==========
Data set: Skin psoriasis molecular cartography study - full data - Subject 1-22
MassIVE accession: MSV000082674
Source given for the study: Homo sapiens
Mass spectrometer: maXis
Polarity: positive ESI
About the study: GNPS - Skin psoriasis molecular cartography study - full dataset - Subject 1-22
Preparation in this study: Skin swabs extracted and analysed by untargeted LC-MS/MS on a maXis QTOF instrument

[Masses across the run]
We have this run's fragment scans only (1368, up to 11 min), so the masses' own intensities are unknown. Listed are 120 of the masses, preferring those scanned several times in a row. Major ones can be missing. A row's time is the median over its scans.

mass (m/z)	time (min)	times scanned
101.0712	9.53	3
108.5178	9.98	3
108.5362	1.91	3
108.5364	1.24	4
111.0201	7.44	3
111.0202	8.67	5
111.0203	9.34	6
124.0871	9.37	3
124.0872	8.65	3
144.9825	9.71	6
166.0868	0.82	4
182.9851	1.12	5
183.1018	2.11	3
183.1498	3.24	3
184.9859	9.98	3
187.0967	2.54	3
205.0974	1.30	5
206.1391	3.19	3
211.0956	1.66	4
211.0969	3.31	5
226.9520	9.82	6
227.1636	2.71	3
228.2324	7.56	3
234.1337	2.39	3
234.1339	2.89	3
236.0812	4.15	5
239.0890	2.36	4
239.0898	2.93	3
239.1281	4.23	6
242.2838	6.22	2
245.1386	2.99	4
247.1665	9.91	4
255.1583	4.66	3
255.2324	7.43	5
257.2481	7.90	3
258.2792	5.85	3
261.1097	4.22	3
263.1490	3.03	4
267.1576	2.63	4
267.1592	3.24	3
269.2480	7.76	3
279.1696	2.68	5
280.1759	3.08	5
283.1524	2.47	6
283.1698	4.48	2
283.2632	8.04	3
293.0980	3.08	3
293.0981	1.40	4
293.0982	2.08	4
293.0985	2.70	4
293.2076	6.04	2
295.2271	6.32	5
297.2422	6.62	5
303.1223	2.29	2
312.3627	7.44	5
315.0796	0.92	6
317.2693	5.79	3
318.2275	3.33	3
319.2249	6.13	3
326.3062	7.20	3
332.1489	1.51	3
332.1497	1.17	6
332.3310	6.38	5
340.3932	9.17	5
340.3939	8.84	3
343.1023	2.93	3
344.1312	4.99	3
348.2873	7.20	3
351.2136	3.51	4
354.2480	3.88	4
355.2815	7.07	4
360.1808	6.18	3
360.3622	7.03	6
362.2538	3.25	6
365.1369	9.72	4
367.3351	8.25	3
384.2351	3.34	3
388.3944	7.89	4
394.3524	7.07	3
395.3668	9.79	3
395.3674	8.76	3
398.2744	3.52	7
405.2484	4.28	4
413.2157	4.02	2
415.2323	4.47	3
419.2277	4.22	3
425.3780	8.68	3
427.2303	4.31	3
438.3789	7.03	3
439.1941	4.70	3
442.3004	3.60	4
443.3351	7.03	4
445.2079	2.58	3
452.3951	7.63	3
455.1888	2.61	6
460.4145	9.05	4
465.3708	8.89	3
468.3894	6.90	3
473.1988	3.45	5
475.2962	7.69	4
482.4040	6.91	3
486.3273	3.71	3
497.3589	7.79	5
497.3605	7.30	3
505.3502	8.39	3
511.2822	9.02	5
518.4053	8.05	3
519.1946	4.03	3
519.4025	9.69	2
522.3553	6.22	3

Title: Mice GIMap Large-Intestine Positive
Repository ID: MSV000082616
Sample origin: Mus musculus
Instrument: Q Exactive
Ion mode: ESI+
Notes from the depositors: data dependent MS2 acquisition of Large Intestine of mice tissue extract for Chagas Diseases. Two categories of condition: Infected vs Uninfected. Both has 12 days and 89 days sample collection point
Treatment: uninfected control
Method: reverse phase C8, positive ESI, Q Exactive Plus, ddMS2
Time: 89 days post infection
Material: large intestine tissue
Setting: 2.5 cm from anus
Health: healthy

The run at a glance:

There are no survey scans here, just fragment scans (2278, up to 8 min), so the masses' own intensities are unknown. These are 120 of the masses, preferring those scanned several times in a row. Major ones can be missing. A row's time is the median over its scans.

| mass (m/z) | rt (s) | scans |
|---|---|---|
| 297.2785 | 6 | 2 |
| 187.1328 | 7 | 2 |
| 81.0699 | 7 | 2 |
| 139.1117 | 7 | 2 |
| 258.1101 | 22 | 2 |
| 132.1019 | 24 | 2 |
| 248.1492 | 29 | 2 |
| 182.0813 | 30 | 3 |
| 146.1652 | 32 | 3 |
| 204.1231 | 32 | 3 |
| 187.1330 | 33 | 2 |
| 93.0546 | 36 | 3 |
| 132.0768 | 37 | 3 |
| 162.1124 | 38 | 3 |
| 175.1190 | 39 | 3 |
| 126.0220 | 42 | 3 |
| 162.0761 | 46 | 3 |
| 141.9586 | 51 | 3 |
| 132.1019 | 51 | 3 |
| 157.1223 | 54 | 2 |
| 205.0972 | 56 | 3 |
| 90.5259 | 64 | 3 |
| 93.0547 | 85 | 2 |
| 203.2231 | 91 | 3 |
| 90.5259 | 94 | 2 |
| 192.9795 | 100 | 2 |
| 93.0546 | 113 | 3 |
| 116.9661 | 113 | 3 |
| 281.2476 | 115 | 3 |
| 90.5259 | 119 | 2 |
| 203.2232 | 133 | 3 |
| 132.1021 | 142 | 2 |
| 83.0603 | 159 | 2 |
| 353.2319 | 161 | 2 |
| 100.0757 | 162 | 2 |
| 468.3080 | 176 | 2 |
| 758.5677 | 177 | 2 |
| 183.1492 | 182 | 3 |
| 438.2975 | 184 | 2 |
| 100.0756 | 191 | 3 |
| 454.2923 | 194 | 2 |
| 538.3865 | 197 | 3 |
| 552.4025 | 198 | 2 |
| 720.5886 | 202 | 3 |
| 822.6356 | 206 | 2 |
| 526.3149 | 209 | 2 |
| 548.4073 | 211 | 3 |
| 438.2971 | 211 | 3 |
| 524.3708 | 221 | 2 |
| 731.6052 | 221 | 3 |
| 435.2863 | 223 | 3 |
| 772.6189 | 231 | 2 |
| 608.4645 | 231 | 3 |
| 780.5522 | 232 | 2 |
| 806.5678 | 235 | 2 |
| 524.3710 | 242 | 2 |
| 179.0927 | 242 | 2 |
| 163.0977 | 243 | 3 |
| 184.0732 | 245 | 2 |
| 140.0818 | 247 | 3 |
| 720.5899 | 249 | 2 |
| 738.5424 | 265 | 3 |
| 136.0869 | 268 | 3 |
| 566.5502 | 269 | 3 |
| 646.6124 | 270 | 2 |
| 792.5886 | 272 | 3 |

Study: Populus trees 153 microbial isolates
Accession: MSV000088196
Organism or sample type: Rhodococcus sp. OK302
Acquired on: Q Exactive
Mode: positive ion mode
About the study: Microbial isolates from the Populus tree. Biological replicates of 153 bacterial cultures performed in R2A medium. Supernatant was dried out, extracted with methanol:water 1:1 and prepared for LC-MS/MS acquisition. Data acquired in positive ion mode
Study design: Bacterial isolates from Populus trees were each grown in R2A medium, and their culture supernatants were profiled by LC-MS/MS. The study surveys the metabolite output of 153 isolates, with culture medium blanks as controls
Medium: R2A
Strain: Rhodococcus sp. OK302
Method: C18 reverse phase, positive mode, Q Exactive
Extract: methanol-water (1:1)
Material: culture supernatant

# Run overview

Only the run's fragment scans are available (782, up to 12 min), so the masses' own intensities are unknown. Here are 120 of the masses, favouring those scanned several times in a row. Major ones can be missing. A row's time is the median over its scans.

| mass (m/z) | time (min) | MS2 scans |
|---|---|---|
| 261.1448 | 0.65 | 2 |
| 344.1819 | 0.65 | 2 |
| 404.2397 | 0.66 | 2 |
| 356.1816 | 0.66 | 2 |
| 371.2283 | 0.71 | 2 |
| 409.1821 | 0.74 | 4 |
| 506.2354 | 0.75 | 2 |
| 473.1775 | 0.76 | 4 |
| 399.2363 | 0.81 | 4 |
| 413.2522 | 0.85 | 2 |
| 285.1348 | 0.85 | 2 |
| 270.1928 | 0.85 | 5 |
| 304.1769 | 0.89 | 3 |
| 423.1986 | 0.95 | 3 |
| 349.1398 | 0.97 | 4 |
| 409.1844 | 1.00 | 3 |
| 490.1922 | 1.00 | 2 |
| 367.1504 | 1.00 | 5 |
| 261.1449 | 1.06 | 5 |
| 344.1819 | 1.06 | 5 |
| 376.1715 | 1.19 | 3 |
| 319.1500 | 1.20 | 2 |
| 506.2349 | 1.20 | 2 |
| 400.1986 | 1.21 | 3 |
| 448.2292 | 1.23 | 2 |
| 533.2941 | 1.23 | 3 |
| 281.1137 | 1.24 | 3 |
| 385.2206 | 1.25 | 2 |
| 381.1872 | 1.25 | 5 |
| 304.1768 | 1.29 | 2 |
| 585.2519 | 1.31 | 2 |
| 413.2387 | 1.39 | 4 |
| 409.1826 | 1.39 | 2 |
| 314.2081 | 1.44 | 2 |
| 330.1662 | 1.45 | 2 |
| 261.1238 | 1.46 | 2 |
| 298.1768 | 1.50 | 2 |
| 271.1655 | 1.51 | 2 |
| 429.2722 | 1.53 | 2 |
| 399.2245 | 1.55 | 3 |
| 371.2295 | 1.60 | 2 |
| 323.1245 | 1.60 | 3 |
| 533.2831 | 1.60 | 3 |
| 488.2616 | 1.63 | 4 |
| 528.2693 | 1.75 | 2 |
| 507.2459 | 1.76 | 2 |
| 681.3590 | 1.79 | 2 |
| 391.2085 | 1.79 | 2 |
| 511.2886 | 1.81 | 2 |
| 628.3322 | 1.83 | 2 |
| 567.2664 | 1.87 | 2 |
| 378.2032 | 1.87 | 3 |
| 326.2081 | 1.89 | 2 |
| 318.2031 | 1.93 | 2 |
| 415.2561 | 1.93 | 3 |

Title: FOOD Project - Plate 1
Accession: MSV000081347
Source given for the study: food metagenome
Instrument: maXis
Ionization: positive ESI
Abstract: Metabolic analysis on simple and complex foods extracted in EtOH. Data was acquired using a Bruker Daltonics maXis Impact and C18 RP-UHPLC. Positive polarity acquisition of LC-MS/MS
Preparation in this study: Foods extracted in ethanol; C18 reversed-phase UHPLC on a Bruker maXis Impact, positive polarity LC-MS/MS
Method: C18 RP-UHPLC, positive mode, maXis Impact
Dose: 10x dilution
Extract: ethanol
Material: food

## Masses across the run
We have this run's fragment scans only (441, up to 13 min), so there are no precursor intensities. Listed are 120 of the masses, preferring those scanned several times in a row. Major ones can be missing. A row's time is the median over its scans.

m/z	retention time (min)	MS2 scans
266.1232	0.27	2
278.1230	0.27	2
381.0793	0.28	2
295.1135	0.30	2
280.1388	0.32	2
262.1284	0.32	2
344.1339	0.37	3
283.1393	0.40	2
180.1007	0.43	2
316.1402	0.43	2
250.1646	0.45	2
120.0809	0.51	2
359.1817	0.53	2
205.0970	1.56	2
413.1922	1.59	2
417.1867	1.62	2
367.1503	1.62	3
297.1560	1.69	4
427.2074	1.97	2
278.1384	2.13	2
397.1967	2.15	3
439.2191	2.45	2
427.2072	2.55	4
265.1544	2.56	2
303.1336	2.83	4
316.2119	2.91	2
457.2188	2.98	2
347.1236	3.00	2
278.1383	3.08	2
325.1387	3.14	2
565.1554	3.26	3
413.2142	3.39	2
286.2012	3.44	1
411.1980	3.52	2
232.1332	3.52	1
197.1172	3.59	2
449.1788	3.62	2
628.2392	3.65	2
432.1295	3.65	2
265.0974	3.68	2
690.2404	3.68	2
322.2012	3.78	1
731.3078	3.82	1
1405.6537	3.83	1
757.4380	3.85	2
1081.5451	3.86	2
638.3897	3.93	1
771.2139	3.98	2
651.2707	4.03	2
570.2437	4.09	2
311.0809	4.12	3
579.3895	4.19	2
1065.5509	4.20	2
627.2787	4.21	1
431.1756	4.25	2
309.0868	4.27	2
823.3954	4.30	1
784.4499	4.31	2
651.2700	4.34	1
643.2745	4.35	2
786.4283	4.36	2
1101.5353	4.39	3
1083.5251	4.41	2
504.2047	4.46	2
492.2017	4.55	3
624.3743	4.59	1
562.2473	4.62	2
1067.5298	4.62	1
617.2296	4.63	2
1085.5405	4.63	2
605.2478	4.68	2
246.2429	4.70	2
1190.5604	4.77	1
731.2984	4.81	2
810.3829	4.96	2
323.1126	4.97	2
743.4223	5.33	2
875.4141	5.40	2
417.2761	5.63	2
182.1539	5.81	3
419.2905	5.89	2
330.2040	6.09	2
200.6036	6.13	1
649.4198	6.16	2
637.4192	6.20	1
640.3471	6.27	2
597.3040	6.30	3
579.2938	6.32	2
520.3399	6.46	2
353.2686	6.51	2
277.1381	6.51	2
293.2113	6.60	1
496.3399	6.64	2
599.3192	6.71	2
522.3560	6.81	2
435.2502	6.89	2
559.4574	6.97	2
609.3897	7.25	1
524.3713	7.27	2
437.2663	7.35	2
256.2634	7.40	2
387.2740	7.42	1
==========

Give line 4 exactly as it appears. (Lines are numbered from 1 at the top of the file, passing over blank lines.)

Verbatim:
Mass spectrometer: maXis